“One of my dad’s friends [who owns a restaurant] received a prank call where the person was saying, ‘I know you cook bats. Stop cooking bats,’ and then they hung up. Another kid said that his dad wasn’t letting him buy Chinese food because ‘they have the coronavirus’,” said junior Angela W.

Some people believe that the news is not covering enough of the reported hate crimes against Asian-Americans.

“I think the news is sort of downplaying [the increased racism] as a side effect of the virus. I think they’re giving a lot more attention to things that should not be given attention, like false information that’s spread by various political leaders and hate groups on the internet,” said Elena G.

Although numerous people feel that these xenophobic attacks deserve more attention in the media, some also feel that it is understandable given the circumstances of the pandemic.

“I don’t think [the racism] is on everybody’s mind right now. It’s not something that you would normally see reported because it doesn’t appeal to everyone. The only thing I’ve seen is the NextShark Instagram (a global Asian news network) that has multiple reports about it. I haven’t seen much on major news networks,” said Nathan C.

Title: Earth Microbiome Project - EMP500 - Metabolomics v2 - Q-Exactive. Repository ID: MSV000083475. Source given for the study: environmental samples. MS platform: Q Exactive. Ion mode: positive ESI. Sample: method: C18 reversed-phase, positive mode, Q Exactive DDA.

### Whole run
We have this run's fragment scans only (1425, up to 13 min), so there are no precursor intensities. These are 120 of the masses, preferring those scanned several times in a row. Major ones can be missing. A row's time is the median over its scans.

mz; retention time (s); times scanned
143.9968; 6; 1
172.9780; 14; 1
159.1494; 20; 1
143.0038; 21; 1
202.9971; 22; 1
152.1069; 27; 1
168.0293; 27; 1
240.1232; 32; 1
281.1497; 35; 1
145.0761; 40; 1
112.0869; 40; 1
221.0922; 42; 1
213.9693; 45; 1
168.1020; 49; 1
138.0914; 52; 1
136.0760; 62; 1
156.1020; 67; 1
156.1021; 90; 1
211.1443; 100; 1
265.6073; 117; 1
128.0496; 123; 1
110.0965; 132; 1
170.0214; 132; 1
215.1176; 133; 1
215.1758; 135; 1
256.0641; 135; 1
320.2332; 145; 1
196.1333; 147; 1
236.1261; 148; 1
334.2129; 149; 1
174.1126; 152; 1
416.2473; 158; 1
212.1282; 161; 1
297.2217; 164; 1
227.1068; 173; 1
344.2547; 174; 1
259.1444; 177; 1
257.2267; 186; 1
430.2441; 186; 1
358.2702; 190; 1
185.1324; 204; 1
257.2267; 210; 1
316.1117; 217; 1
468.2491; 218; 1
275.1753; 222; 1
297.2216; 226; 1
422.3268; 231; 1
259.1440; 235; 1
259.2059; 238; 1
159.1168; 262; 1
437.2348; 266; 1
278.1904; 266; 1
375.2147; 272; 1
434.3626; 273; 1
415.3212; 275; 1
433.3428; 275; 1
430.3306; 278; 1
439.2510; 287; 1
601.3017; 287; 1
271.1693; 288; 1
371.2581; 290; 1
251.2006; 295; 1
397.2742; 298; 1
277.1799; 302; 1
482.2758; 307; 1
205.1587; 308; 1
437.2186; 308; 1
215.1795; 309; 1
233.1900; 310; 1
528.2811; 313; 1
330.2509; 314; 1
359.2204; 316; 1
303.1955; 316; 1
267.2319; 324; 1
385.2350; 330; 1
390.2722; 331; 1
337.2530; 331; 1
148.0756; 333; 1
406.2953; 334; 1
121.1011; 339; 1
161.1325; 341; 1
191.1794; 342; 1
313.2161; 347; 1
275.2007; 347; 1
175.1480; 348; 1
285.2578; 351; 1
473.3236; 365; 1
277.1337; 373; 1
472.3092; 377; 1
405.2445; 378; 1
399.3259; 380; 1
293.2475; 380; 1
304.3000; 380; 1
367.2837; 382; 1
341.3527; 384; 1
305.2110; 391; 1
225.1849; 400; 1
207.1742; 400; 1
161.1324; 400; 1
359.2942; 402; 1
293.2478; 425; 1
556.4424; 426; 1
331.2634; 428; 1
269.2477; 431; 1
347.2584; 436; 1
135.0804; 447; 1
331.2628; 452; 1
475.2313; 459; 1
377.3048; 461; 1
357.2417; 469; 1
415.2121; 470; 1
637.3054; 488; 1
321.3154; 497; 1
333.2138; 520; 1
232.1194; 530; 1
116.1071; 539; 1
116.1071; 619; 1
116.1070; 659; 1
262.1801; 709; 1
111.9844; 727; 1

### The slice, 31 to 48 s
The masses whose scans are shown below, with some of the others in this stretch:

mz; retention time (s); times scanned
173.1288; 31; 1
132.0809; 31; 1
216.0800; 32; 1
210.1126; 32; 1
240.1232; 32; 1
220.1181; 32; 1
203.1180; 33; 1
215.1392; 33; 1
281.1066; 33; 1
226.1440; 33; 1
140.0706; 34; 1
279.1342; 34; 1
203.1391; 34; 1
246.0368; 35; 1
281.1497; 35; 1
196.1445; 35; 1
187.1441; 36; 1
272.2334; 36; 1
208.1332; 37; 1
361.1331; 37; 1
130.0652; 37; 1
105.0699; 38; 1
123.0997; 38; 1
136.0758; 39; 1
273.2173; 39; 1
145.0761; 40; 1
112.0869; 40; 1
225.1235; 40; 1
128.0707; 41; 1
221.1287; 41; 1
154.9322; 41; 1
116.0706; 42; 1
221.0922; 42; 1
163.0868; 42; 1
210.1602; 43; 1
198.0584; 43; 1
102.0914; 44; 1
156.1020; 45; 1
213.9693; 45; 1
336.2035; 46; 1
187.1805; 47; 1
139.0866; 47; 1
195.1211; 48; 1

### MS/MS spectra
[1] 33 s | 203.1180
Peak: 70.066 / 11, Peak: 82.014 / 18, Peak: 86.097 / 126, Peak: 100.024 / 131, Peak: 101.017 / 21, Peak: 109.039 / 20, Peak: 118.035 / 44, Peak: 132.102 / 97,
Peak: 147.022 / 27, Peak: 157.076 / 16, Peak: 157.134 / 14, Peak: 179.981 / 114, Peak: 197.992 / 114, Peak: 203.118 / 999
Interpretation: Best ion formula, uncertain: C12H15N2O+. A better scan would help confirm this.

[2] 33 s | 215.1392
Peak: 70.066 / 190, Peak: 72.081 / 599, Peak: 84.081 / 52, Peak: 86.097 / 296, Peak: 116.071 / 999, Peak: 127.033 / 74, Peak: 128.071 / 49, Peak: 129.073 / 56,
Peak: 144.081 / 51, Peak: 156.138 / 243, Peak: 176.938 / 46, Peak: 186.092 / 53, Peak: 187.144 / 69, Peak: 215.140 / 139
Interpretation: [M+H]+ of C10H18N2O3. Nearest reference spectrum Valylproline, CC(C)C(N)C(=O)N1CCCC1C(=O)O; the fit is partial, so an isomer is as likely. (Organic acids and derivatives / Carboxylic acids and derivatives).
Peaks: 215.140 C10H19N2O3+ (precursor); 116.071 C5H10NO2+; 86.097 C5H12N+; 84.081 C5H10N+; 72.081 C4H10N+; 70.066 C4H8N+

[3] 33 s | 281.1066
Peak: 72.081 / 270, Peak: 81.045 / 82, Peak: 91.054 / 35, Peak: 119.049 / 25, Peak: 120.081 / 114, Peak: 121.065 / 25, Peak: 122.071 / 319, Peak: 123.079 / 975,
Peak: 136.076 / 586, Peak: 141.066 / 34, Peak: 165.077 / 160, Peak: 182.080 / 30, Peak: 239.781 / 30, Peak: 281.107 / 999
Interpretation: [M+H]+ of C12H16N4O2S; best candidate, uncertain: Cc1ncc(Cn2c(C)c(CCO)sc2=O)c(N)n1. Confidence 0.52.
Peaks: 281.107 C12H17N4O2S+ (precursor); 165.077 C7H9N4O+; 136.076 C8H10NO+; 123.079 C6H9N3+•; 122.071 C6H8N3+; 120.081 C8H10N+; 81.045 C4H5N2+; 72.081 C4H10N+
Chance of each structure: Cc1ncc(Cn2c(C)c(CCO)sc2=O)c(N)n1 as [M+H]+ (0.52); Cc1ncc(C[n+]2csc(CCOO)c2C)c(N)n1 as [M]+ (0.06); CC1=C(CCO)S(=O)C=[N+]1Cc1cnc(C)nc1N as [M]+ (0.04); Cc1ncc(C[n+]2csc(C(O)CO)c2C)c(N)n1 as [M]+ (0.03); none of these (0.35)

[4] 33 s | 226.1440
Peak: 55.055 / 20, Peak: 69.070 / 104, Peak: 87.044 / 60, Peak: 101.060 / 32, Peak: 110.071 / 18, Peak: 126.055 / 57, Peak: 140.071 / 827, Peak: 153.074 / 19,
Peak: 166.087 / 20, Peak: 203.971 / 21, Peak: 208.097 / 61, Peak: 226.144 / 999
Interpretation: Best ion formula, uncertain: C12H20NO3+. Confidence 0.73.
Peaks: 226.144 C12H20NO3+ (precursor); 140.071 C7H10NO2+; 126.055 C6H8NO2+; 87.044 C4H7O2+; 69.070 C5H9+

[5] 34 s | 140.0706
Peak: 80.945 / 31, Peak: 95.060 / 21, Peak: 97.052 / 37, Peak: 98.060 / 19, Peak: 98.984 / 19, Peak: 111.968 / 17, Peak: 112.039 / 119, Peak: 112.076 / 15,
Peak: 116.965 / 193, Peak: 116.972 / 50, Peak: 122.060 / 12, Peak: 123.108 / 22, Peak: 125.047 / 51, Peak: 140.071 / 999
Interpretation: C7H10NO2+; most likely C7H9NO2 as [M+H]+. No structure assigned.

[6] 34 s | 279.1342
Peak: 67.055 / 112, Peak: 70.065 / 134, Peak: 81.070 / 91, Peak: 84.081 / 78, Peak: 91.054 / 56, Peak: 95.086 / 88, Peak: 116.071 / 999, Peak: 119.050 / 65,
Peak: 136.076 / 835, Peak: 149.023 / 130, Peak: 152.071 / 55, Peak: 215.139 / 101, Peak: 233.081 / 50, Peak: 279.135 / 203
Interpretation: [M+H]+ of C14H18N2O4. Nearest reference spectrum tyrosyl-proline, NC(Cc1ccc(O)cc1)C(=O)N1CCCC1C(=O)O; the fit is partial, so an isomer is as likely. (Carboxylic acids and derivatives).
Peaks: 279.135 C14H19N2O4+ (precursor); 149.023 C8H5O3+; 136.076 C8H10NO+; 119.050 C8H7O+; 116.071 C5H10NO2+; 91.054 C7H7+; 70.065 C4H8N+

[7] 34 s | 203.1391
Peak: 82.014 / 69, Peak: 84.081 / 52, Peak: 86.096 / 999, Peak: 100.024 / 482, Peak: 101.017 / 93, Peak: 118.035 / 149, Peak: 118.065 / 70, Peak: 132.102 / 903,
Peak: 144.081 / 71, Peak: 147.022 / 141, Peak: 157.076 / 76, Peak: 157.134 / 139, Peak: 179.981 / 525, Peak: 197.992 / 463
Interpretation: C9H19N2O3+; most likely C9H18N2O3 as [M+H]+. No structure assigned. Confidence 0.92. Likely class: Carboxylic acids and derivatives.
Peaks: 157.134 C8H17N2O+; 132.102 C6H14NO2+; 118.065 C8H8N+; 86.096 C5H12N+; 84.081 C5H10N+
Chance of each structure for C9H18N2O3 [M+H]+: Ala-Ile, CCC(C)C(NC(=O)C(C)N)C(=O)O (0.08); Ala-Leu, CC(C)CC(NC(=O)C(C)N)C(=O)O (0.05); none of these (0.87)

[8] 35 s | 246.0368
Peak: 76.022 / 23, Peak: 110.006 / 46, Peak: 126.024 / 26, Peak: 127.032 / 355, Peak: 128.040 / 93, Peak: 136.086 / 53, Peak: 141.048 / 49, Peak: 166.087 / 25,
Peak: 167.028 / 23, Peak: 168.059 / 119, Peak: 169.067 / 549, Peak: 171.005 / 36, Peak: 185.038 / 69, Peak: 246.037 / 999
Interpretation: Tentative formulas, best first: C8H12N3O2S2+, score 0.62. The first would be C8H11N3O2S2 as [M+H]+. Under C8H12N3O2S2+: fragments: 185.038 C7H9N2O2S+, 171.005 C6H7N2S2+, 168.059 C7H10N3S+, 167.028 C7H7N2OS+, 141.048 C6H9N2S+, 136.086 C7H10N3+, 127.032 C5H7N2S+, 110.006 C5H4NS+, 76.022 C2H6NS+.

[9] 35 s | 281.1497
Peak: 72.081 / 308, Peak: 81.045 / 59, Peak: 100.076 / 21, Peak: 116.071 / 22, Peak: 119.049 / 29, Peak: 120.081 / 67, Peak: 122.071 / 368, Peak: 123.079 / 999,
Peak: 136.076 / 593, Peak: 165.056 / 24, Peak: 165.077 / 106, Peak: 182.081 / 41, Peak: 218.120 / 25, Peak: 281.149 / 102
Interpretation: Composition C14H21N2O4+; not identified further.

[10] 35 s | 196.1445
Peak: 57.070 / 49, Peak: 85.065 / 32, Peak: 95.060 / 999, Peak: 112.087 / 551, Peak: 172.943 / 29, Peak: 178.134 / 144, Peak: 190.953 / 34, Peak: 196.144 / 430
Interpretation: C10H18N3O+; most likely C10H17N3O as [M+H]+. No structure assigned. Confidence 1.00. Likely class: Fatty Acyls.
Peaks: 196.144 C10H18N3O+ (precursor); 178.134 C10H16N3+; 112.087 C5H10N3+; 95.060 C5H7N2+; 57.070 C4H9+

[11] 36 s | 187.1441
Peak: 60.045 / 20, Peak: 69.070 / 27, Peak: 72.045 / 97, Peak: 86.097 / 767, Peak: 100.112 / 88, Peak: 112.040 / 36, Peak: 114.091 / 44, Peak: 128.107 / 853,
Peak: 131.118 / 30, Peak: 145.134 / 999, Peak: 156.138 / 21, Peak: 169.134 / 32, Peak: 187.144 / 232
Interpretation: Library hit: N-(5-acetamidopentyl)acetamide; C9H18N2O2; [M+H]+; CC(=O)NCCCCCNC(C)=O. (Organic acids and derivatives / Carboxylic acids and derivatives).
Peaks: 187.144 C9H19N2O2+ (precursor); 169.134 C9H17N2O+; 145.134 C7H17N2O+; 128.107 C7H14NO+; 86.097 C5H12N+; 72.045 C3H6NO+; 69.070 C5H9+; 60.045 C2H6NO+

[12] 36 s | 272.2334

Despite the events caused by COVID-19, racism towards Asian-Americans is not new.

“It’s unfair. We’ve been receiving a lot of racism for a long time,” said Meiya L.

Asian students often get teased for their ethnicity.

“[One of my classmates] went around the band room asking [an Asian student], ‘How do you say dog meat in your language? How do you say cat meat?’” said Elena G.

In effort to give Asian Americans a voice and identity in the United States, two high school students on Long Island created an Instagram page (@asiansspeakup) and website (asiansspeakup.com).

“We wanted to do something for a while because these racist and xenophobic acts have been happening throughout all time. We wanted to show a sense of confidence in the Asian community. Our plan was to have people, coming from all over, write stories about their Asian heritage that has made them into who they are today so that we could hopefully bring down the levels of attacks in the present day. Being aware of people’s backgrounds and people’s history, no matter the culture can really help expand your way of living,” said cofounder of Asians Speak Up Arin Siriamonthep.

The founders of Asians Speak Up plan on continuing the page even after the pandemic ends as a support system for Asians.

“Since the amount of hate crimes against Asian people has increased in the past few months, it’s more so bringing Asian people together as a community than doing something in response to whatever hate crime is going on right now. Instead of retaliating, it is giving all Asians a sense of identity and something that they can take with them into the future,” said cofounder of Asians Speak Up Brian Gao.

Nevertheless, there is a common sentiment around many Asian-Americans currently.

“It’s the worst time to be an Asian-American right now,” said Andrew W.🔳